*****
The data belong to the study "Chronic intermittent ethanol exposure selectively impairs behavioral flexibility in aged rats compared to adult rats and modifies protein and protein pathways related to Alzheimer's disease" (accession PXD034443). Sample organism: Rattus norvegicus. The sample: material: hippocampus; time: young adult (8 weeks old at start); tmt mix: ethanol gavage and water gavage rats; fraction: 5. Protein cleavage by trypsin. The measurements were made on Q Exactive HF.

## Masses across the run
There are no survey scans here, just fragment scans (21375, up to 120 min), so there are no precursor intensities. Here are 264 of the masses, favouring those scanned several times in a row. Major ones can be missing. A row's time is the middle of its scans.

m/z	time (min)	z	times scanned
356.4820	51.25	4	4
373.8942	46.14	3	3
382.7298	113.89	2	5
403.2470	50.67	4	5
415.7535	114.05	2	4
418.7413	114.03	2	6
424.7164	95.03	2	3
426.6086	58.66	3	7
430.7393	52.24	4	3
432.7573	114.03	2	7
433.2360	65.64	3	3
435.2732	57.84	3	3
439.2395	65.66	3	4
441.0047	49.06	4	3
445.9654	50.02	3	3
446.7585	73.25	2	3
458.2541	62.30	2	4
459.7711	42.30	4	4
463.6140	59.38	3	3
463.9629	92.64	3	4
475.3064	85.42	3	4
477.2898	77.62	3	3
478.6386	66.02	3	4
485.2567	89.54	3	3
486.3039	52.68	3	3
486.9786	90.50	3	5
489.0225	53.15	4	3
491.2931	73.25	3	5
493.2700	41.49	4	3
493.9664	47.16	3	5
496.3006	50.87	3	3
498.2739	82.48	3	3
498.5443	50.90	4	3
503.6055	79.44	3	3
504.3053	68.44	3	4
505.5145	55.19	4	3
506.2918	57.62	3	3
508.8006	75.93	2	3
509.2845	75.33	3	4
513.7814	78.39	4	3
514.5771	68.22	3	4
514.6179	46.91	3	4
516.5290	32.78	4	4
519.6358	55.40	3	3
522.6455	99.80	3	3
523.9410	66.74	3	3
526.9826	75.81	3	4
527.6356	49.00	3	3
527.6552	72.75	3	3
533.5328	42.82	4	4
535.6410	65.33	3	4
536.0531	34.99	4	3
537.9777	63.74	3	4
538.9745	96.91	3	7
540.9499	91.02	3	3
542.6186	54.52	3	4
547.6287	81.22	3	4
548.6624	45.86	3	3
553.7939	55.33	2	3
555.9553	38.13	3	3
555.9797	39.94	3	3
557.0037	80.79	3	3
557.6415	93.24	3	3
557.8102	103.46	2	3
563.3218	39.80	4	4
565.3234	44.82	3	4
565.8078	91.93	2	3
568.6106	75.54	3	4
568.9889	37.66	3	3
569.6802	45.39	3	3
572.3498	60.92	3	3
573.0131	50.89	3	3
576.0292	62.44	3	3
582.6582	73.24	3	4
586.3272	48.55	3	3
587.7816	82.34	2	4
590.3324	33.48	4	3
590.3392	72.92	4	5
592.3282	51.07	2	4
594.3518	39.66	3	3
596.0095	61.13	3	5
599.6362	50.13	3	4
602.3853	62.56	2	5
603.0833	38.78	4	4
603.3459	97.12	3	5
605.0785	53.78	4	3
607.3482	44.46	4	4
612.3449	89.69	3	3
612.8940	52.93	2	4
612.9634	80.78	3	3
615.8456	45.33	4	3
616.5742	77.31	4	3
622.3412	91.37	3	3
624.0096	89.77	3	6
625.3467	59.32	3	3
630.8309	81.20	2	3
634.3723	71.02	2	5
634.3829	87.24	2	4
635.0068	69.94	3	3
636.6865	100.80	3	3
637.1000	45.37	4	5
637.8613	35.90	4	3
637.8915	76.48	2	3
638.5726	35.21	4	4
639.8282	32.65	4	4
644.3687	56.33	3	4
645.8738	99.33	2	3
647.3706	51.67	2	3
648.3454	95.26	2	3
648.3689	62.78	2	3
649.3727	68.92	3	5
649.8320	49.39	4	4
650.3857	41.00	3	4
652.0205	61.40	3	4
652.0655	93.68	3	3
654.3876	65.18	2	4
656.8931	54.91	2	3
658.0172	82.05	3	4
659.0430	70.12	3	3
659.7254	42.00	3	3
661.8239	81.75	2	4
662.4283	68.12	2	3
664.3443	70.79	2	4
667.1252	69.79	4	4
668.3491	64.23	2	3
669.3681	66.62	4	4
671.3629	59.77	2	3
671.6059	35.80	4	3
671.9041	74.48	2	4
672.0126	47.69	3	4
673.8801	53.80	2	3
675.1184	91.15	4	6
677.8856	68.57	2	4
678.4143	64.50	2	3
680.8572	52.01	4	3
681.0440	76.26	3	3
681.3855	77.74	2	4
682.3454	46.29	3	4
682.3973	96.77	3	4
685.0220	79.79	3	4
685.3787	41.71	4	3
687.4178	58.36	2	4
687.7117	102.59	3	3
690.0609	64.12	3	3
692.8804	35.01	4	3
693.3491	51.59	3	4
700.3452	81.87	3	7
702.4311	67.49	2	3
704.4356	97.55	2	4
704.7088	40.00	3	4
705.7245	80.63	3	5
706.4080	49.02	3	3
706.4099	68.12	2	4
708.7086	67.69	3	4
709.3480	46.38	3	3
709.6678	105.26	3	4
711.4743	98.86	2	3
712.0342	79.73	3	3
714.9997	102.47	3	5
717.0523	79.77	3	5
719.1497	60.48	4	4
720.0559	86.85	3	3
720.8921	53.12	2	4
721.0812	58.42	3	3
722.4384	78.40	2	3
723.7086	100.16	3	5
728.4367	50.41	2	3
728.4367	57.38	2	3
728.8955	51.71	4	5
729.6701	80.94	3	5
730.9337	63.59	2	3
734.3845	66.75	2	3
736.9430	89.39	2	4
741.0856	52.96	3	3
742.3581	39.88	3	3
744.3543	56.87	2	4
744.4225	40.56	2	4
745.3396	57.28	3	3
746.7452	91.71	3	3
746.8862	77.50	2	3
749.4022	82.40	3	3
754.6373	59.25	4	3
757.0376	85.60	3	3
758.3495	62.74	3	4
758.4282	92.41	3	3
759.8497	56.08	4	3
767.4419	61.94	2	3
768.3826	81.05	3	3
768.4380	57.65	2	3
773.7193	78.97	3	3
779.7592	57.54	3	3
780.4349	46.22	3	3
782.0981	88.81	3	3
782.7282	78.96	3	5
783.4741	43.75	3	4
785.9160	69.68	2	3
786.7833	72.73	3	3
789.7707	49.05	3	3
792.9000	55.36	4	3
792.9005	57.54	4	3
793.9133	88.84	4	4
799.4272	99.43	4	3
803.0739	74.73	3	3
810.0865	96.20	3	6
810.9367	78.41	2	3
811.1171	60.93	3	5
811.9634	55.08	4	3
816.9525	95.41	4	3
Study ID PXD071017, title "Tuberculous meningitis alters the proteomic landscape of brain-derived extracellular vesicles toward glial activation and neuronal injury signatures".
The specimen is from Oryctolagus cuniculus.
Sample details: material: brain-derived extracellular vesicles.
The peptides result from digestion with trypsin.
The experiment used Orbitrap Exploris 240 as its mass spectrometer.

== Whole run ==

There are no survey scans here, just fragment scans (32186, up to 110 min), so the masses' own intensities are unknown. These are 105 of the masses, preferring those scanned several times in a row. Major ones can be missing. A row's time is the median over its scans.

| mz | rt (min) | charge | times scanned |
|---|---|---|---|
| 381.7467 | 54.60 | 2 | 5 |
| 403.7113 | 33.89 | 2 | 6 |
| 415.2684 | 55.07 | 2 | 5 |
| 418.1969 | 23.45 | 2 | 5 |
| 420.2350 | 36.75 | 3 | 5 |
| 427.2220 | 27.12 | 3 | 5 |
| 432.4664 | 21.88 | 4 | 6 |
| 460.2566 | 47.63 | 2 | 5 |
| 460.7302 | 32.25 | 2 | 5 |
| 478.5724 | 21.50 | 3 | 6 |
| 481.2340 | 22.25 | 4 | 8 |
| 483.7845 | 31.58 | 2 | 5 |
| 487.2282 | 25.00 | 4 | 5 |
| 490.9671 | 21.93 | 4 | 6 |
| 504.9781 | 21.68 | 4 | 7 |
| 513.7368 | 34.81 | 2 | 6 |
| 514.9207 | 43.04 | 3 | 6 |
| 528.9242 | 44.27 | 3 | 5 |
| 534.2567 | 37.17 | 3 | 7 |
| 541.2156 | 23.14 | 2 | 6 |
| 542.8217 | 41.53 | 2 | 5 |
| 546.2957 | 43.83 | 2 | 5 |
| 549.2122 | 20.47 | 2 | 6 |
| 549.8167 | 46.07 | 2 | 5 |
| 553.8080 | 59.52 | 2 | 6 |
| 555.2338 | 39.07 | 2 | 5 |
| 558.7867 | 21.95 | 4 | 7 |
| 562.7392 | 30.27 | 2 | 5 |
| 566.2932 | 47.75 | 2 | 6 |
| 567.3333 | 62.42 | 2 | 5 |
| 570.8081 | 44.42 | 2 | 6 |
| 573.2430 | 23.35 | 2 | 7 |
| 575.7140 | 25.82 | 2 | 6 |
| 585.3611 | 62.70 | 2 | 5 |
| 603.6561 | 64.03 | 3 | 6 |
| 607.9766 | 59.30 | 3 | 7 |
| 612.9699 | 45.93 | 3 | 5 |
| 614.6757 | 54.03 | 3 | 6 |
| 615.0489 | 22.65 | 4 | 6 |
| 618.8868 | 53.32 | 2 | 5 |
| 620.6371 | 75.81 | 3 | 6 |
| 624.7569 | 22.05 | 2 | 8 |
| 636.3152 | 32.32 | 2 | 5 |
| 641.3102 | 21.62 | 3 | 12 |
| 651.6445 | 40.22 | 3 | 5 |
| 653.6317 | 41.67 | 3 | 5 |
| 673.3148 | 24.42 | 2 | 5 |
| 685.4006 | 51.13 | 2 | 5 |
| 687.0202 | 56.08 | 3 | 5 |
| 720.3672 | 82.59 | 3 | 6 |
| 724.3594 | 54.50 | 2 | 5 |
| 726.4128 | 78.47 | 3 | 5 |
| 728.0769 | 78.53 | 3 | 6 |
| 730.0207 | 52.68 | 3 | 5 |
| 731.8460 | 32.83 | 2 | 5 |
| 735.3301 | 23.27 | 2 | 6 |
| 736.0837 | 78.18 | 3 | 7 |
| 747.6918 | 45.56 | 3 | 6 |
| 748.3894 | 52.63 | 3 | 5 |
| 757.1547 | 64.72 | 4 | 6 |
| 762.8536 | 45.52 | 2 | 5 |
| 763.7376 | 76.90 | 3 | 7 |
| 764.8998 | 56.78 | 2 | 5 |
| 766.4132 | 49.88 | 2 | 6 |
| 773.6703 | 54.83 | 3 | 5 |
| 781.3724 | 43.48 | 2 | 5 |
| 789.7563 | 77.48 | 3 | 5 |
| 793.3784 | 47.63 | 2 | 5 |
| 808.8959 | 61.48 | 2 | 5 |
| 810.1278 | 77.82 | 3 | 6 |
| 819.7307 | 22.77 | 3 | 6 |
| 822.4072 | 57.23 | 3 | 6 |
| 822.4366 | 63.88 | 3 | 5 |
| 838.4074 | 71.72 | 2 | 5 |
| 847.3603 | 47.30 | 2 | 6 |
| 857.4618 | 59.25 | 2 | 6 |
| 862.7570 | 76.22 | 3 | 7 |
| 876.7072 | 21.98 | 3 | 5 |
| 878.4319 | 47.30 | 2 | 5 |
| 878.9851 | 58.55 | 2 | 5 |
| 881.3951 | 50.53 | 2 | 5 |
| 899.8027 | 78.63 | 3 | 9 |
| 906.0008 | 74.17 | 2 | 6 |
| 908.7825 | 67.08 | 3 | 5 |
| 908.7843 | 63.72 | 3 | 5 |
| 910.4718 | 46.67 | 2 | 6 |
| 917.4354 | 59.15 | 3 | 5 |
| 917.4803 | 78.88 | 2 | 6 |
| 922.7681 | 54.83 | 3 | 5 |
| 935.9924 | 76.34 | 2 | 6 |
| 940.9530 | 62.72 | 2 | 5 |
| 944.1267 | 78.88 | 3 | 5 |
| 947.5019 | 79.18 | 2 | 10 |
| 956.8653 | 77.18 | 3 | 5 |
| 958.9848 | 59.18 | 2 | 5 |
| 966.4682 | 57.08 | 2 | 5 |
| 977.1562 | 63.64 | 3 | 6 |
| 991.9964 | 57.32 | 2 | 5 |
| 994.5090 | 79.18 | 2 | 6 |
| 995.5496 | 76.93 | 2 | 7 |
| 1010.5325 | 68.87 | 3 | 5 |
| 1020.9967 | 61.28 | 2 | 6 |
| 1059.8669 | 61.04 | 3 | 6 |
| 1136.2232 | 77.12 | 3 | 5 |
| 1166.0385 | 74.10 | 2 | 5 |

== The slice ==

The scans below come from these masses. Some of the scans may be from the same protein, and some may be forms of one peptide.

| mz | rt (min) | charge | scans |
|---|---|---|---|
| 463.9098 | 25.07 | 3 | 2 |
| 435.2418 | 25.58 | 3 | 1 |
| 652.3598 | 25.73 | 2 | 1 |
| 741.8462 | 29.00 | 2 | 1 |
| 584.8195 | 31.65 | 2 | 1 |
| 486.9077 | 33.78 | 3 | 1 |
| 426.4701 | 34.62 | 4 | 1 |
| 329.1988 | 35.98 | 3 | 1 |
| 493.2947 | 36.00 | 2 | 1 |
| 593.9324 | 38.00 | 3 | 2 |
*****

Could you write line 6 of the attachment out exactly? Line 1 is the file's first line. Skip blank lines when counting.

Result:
373.8942	46.14	3	3